MirandaWest Sat 06-Apr-13 19:02:53

Does he have a key to his mothers house?

Fenton Sat 06-Apr-13 19:04:10

It all sounds very reasonable to me, considering the full picture.

I would understand him having a key so that on occasions when he's due round but earlier than your return to the house he doesn't have to wait out in the car for example.

But to visit the house when there's no-one there, - that's seems unnecessary - especially since his visits originally stemmed from contact time with his father - why on earth should you have to facilitate contact visits to his father's house.

Geordieminx Sat 06-Apr-13 19:06:21

I'm 30, moved out 14 years ago and still have a key to my parents house, and they mine.

It is his fathers home, he should be able to come round as he pleases. It's his home too.

Fenton Sat 06-Apr-13 19:06:28

That's a good point BlancheHunt, - I wouldn't let myself in to my parents' house after I left home, - unless they were expecting me or had asked me to in order to house-sit, water plants etc.

Where does it say he has "left home"?

I'm 45. I still have a key to my parents house.

Petal02 Sat 06-Apr-13 19:07:55

Yes, he has a key to his mothers house. We know she's not especially happy about leaving him unsupervised though, probably for similar reasons to us. She doesn't have pets or a burglar alarm, so two less complications, but I doubt she wants appliances left on or windows left open.

Take the emotive "step family" slant out of the occasion, and ask yourself if you'd be happy with an irresponsible non-resident teenager in your house in your absence ......

bamboozled Sat 06-Apr-13 19:08:03

I think I'd be a bit hmm if my DH said he didn't want my girls, his step daughters coming to our house when we weren't there- I'd feel really hurt, like all the struggles that it takes to knit a new family together with a variety of step kids/parents etc would have been in vain.
Not having a pop at you, just saying it as it is. Could you not ask a neighbour to pop in and check, having left him a checklists as he is a bit random. If then he makes a cockpit, you need to revisit the rules, but not to show him you trust him with being responsible for your (all of your) home without giving him the benefit of the doubt is a bit harsh..

bamboozled Sat 06-Apr-13 19:09:31

I'm 41 and still have a key to my parents house, as do my 2 brothers and my sister - I'd be heartbroken if they asked for it back...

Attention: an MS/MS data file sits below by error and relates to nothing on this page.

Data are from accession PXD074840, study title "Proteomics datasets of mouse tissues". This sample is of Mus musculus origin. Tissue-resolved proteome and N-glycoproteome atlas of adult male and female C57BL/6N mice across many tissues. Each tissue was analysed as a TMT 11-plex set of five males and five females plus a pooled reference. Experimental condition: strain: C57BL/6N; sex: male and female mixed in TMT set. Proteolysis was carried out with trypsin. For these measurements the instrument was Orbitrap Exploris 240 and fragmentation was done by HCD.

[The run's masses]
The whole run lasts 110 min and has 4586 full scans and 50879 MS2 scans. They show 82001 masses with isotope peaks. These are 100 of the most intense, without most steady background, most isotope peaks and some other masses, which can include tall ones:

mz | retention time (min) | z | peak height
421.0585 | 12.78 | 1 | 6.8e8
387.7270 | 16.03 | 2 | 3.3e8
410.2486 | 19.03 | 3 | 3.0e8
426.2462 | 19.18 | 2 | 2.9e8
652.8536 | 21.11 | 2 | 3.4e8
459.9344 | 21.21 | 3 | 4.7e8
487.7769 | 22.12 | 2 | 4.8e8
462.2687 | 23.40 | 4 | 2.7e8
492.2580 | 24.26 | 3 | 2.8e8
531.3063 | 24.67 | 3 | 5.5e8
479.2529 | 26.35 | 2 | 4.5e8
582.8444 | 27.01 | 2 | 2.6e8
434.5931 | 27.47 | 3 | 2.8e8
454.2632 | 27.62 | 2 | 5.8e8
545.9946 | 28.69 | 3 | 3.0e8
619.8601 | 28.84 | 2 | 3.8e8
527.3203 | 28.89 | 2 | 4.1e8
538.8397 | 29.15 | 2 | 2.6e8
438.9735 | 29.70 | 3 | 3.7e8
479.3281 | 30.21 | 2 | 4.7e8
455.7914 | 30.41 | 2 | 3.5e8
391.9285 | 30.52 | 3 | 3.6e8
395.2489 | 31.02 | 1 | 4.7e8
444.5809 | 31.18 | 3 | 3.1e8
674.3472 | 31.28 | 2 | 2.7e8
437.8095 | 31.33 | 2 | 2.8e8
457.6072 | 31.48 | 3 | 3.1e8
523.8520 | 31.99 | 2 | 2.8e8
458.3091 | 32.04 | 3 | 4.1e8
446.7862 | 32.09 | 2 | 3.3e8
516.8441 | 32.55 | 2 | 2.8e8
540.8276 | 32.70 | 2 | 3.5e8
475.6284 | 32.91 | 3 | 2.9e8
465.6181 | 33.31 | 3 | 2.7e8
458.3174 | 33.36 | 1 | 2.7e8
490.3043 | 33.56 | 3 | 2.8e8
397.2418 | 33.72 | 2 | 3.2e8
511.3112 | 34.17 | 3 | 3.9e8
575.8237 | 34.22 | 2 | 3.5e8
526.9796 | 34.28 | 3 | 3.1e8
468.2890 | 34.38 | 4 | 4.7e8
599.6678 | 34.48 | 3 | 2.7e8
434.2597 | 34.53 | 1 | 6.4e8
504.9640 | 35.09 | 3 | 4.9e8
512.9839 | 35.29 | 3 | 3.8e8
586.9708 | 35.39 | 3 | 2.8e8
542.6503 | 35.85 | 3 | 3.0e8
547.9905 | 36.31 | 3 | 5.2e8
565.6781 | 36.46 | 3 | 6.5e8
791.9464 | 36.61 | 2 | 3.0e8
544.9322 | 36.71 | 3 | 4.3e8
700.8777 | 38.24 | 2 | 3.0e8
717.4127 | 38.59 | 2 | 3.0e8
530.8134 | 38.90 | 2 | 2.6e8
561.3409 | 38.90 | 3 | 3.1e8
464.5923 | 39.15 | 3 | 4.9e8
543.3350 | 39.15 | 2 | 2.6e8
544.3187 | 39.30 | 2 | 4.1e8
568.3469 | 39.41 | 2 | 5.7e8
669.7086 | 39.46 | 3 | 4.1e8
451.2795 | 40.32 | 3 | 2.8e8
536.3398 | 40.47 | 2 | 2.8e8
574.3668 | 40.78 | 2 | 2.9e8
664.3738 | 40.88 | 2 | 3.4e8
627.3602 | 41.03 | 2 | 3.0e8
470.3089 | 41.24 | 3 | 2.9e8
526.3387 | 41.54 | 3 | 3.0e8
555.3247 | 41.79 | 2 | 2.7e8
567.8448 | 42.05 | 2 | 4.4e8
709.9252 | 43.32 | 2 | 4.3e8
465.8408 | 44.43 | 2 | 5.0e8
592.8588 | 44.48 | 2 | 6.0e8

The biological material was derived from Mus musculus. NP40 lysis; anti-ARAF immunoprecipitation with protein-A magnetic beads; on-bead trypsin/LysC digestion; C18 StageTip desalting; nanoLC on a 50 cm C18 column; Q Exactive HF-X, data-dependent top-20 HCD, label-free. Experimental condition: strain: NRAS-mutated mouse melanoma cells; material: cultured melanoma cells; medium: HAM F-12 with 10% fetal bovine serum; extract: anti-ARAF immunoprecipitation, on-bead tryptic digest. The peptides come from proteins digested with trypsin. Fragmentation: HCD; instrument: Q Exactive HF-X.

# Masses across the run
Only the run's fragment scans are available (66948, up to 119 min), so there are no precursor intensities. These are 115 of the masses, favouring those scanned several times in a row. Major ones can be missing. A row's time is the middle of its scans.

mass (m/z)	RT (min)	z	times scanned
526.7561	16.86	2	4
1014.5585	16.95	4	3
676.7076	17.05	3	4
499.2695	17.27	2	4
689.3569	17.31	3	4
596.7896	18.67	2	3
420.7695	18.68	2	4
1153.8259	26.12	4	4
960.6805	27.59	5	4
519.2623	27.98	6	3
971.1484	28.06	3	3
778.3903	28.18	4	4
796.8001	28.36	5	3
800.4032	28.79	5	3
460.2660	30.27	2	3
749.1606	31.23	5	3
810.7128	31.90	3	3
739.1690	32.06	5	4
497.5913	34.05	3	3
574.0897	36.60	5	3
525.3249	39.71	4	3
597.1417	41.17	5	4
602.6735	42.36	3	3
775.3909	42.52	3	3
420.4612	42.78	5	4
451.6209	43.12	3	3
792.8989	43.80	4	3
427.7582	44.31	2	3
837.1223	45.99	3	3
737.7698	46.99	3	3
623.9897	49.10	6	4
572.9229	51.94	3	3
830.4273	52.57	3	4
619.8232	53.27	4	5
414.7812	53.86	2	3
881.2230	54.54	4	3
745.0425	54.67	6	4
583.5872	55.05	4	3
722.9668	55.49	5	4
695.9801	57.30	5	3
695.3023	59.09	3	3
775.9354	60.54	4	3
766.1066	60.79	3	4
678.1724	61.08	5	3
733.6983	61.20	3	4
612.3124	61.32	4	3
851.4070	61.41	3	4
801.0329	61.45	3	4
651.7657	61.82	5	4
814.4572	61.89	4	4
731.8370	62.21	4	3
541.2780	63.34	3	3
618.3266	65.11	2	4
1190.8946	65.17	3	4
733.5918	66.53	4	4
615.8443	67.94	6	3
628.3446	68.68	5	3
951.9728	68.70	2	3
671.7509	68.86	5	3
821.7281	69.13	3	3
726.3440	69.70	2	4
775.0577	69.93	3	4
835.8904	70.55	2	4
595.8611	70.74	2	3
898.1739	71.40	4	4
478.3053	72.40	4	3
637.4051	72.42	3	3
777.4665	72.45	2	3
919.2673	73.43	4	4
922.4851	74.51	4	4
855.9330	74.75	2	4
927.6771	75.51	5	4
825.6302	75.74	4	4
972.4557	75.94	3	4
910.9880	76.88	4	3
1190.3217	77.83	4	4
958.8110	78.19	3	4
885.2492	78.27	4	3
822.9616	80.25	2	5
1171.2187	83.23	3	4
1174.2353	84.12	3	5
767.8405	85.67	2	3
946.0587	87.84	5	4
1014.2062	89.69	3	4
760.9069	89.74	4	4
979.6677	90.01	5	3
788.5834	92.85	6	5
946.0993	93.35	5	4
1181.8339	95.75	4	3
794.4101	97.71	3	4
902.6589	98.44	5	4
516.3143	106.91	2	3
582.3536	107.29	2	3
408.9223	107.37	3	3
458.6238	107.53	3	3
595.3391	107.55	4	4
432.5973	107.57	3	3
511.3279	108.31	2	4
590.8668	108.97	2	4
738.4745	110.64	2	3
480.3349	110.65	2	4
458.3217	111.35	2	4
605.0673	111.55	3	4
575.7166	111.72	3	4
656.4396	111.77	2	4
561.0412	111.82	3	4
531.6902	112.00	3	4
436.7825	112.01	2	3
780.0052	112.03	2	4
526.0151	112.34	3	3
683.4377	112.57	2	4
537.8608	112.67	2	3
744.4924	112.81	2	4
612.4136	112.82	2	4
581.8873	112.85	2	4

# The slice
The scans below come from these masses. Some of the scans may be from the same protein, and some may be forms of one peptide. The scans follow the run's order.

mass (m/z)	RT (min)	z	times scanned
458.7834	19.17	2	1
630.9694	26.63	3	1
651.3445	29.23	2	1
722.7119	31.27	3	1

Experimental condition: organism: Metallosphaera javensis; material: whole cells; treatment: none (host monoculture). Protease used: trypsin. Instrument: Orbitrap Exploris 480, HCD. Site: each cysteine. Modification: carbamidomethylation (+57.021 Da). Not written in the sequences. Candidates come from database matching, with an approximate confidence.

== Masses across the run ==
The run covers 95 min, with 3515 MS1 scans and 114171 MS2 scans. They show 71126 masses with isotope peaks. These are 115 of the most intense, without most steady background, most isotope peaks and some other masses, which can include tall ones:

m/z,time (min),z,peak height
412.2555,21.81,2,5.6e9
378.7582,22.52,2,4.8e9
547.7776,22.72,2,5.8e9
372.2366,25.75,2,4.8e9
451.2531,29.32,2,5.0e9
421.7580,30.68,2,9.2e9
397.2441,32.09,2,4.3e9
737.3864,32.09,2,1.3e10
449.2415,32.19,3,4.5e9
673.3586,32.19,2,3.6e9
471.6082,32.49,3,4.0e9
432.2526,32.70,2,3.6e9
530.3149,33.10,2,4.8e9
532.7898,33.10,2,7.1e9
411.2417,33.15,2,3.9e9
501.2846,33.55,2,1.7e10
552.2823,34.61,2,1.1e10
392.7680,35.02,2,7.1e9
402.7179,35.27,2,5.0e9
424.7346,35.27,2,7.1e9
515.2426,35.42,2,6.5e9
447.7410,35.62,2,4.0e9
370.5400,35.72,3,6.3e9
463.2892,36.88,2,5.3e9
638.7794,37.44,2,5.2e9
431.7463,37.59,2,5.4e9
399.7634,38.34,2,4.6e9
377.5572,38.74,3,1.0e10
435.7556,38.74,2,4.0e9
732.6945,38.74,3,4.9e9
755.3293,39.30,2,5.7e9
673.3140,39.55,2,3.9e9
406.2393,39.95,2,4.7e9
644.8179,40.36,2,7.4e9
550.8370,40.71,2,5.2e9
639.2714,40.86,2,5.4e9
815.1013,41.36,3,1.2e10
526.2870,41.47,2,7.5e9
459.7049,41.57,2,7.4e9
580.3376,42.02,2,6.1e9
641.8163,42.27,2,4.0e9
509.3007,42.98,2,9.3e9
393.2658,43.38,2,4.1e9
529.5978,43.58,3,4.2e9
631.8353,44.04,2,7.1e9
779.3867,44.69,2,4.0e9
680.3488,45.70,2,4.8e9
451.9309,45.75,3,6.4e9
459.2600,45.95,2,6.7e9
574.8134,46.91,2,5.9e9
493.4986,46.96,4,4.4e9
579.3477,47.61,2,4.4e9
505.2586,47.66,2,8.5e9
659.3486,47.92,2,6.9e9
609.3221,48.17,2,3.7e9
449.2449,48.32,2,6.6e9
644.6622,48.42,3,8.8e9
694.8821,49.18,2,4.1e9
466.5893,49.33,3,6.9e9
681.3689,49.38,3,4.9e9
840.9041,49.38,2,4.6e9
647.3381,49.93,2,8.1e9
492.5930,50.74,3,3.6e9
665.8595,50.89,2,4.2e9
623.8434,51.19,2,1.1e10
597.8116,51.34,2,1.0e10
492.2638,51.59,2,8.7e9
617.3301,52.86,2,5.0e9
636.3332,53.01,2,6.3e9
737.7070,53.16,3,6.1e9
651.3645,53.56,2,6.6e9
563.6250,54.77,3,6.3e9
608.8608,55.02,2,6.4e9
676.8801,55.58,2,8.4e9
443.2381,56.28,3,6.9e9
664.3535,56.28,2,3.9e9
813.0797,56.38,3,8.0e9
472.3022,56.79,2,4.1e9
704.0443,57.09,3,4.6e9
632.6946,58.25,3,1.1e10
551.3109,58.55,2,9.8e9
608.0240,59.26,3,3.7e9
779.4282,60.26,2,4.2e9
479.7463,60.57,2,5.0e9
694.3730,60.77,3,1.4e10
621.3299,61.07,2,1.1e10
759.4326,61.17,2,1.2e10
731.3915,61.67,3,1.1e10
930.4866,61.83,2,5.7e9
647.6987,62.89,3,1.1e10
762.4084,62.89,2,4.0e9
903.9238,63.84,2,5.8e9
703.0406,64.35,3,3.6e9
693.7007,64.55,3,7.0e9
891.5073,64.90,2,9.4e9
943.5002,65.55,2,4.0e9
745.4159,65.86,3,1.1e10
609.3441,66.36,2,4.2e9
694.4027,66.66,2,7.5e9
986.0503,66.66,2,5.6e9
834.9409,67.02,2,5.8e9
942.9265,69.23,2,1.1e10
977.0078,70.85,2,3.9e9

Fenton Sat 06-Apr-13 19:10:25

Yes, I've always had a key, - I left home at 18 and was a bit of a boomerang for the first couple of years around dinner time, - but still I truly no longer viewed it as my home, it was my parents' and as such not mine to let my self into uninvited.

And to be honest, if DP lived with me and said I couldn't give my kids a key (my two eldest are 23 and 21 and still have keys) there's only one person I'd be taking a key off. And It wouldn't be my kids.


Petal02 Sat 06-Apr-13 19:12:58

The trouble is, we've already had problems with him, when access visits have taken place in an empty house. So it's not like we haven't given him a chance to prove he's responsible.

BlancheHunt Sat 06-Apr-13 19:14:35

That's the point though isn't it? All families are different. What you are comfortable with someone else might hate. Take the step-family issue away as it's not really the issue. My best mate has a key to her dads. I haven't got a key to my parents. Are either of us wrong? Of course not. It's just what the individual owners of the property in question are comfortable with.

bamboozled Sat 06-Apr-13 19:15:19

My brothers meet up at my folks house to watch the rugby together - even if my parents are abroad and my sister and I are inclined to pop round to see them and help them eat my parents crisps
We are all married and have our own homes/families but my parents house is something special to us all..
Maybe we are a bit Waltons-like nut my parents love that we do it....

I'm really sorry but if I were your DH I'd be saying.

My house
My kid
My decision

I know that will get me flamed on here. But no way would I let DP be involved in that decision.

I am aware we aren't married and he doesn't live here and maybe I'd feel differently then. But I can't imagine denying one of my kids a key.

Petal02 Sat 06-Apr-13 19:19:52

Freddie, but it isn't just DH's house, it's my house too. I'm ok-ish with DSS having a key in case he calls round to see us and we're delayed due to traffic (or whatever) but feel weird at the thought if him just arriving when we're not in. I have my parents door key, but would never just 'hang out' at their house when they're not there. That would seem really intrusive.

It's still half his. And if he wants his son to be able to,come and go as he pleases then that's what should happen.